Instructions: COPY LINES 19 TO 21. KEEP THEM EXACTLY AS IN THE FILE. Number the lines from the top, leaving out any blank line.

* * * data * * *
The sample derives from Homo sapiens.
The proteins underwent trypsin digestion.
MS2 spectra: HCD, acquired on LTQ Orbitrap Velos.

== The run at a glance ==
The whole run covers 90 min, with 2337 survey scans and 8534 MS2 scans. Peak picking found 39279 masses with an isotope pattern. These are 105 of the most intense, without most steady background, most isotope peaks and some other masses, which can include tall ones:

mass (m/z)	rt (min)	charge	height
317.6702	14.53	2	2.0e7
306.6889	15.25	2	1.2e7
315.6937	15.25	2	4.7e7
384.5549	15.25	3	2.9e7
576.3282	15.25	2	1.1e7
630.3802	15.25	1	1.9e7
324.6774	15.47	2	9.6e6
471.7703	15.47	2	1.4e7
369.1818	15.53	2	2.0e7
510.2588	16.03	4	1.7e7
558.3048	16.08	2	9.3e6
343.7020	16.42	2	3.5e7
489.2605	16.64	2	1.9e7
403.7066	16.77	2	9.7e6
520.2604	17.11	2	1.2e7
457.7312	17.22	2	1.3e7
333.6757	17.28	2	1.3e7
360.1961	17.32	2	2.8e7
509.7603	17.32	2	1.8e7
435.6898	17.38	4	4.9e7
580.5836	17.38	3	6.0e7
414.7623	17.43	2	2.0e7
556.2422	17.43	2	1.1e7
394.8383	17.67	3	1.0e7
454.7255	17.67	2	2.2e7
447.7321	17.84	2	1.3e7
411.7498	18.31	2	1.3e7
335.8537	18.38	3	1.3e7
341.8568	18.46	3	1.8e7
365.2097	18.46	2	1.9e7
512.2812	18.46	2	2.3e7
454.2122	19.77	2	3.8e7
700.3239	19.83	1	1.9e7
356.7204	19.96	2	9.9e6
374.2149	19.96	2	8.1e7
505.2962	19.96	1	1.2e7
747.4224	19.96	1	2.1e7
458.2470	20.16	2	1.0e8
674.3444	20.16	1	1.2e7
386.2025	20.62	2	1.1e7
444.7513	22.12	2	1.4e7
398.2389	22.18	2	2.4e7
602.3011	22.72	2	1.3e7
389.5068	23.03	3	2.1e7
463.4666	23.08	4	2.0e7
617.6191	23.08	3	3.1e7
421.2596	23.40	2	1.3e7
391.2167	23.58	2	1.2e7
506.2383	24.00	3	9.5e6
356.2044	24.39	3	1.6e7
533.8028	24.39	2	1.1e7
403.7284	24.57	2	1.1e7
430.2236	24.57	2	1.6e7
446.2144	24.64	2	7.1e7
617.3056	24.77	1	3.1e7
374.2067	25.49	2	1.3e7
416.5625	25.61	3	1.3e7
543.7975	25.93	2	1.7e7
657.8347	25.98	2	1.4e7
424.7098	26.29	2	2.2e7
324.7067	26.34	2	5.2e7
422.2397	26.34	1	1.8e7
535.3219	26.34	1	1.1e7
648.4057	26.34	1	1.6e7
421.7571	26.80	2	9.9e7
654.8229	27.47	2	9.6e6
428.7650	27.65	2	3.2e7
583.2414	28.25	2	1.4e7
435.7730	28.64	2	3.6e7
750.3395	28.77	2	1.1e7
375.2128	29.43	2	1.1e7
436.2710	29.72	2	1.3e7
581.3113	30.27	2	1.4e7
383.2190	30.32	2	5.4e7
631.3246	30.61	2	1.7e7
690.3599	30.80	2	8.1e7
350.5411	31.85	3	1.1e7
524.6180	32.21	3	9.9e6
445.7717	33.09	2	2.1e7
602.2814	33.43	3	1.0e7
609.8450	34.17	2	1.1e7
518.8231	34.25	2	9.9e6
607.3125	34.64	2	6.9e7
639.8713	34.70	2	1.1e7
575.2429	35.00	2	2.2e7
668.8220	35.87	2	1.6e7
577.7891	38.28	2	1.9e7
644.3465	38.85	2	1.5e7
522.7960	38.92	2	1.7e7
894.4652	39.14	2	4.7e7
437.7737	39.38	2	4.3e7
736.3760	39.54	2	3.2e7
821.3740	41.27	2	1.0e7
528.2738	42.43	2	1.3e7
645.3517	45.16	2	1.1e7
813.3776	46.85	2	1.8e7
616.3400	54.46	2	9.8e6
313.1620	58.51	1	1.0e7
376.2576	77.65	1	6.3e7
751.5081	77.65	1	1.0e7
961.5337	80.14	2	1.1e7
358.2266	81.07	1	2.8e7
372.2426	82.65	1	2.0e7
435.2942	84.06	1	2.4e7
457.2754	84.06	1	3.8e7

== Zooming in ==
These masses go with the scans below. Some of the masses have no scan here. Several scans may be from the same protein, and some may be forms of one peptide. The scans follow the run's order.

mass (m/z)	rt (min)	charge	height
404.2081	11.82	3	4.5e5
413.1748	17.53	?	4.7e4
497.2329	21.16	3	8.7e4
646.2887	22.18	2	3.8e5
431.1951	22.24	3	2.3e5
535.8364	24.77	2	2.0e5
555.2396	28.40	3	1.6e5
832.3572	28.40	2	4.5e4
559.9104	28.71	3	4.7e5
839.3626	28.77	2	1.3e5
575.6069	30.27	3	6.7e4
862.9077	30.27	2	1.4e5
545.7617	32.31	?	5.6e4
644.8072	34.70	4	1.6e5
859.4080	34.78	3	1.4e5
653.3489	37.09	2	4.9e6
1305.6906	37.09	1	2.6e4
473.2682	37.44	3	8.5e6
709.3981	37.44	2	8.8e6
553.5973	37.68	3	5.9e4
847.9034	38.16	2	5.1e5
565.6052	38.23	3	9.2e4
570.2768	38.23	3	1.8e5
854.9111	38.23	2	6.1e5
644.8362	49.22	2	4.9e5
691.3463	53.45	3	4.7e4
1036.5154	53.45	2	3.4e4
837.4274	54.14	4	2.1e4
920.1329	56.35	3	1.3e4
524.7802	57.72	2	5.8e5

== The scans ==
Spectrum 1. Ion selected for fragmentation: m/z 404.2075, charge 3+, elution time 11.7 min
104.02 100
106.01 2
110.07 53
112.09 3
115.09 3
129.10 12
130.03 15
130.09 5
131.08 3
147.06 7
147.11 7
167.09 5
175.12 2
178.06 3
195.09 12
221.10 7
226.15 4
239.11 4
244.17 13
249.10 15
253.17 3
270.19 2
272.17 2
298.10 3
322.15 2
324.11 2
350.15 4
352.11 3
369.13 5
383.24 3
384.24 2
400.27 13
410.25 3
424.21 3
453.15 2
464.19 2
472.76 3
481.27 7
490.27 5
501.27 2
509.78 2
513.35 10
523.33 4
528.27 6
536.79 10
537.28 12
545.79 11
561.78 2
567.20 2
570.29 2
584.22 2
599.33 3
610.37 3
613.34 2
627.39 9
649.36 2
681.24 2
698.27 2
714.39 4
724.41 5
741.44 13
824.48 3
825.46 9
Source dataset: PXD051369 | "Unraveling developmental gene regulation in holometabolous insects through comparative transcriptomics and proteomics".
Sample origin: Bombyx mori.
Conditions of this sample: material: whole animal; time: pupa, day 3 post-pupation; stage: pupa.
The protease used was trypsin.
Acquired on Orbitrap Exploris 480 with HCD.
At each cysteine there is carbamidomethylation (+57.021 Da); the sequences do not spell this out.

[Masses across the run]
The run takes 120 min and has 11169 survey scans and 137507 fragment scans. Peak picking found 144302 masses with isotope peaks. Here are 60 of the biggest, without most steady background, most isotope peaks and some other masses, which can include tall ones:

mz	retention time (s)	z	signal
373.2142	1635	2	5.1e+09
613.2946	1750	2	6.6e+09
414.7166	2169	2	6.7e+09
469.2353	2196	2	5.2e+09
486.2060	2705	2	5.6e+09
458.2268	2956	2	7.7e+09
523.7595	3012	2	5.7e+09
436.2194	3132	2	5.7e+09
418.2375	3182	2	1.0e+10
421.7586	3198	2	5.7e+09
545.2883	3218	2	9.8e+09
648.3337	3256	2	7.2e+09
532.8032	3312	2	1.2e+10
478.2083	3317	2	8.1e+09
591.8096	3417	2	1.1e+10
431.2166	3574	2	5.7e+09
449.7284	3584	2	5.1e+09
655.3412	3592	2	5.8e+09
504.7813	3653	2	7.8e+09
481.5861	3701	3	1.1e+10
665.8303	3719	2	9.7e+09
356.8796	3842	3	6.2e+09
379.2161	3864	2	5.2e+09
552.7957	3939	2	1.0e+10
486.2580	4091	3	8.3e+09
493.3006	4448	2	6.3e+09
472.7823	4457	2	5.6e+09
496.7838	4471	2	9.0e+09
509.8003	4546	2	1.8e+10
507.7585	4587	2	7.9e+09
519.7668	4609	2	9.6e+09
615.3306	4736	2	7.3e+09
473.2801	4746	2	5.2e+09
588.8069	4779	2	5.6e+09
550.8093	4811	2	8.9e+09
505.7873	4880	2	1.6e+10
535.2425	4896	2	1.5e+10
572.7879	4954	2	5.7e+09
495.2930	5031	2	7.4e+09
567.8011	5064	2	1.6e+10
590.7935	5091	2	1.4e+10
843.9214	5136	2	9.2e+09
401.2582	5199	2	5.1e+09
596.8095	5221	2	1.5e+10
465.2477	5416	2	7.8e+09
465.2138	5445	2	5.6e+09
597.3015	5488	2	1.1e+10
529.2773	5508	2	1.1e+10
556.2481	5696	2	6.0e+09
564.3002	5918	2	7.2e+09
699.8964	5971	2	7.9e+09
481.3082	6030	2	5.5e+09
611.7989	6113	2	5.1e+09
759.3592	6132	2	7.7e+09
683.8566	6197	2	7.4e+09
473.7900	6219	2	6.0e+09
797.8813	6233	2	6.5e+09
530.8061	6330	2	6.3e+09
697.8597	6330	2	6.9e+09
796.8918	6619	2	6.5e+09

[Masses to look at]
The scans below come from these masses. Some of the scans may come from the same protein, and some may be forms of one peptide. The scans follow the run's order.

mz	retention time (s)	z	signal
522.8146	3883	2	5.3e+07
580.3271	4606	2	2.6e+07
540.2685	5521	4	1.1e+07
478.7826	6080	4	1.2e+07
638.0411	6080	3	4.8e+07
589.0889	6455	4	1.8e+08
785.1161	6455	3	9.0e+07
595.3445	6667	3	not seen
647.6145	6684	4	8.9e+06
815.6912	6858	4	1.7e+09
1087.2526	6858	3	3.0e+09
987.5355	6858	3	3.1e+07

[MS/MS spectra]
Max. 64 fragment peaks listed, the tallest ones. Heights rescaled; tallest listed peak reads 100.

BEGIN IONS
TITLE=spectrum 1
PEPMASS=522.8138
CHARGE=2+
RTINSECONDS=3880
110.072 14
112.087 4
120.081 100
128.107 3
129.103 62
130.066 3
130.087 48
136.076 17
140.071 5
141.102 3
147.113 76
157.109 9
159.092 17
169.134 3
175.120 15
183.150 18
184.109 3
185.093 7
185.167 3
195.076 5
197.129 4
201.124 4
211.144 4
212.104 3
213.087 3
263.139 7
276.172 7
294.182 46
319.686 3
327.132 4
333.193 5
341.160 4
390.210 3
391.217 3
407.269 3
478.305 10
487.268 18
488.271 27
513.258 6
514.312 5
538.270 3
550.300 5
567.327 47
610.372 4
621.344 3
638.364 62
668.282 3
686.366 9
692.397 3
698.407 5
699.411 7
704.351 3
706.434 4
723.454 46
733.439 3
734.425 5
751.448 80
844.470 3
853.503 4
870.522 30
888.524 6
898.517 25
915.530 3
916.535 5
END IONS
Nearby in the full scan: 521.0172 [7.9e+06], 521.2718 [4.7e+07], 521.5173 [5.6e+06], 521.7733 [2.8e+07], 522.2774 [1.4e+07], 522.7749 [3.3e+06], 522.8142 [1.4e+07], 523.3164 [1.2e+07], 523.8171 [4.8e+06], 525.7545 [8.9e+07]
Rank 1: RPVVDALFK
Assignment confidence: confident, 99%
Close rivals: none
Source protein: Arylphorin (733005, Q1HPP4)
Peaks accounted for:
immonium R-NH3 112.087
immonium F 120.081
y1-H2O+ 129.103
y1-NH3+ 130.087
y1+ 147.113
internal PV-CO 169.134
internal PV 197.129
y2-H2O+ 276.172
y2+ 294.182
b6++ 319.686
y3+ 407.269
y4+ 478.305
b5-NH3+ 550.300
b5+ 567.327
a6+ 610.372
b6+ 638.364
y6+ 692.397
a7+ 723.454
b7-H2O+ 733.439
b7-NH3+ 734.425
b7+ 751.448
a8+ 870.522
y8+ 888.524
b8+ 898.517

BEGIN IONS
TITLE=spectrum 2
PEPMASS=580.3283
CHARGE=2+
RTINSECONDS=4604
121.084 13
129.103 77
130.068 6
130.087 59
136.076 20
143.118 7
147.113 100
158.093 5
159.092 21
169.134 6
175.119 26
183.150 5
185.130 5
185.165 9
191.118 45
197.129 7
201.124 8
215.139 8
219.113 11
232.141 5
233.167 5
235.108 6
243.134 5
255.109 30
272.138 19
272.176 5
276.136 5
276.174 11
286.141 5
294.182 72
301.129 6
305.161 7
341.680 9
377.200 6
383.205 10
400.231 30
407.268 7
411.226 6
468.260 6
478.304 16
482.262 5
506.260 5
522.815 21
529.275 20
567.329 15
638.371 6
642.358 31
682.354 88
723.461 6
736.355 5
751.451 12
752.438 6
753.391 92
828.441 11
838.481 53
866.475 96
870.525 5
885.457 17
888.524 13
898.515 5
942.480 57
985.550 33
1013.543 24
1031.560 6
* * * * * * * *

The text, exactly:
489.2605	16.64	2	1.9e7
403.7066	16.77	2	9.7e6
520.2604	17.11	2	1.2e7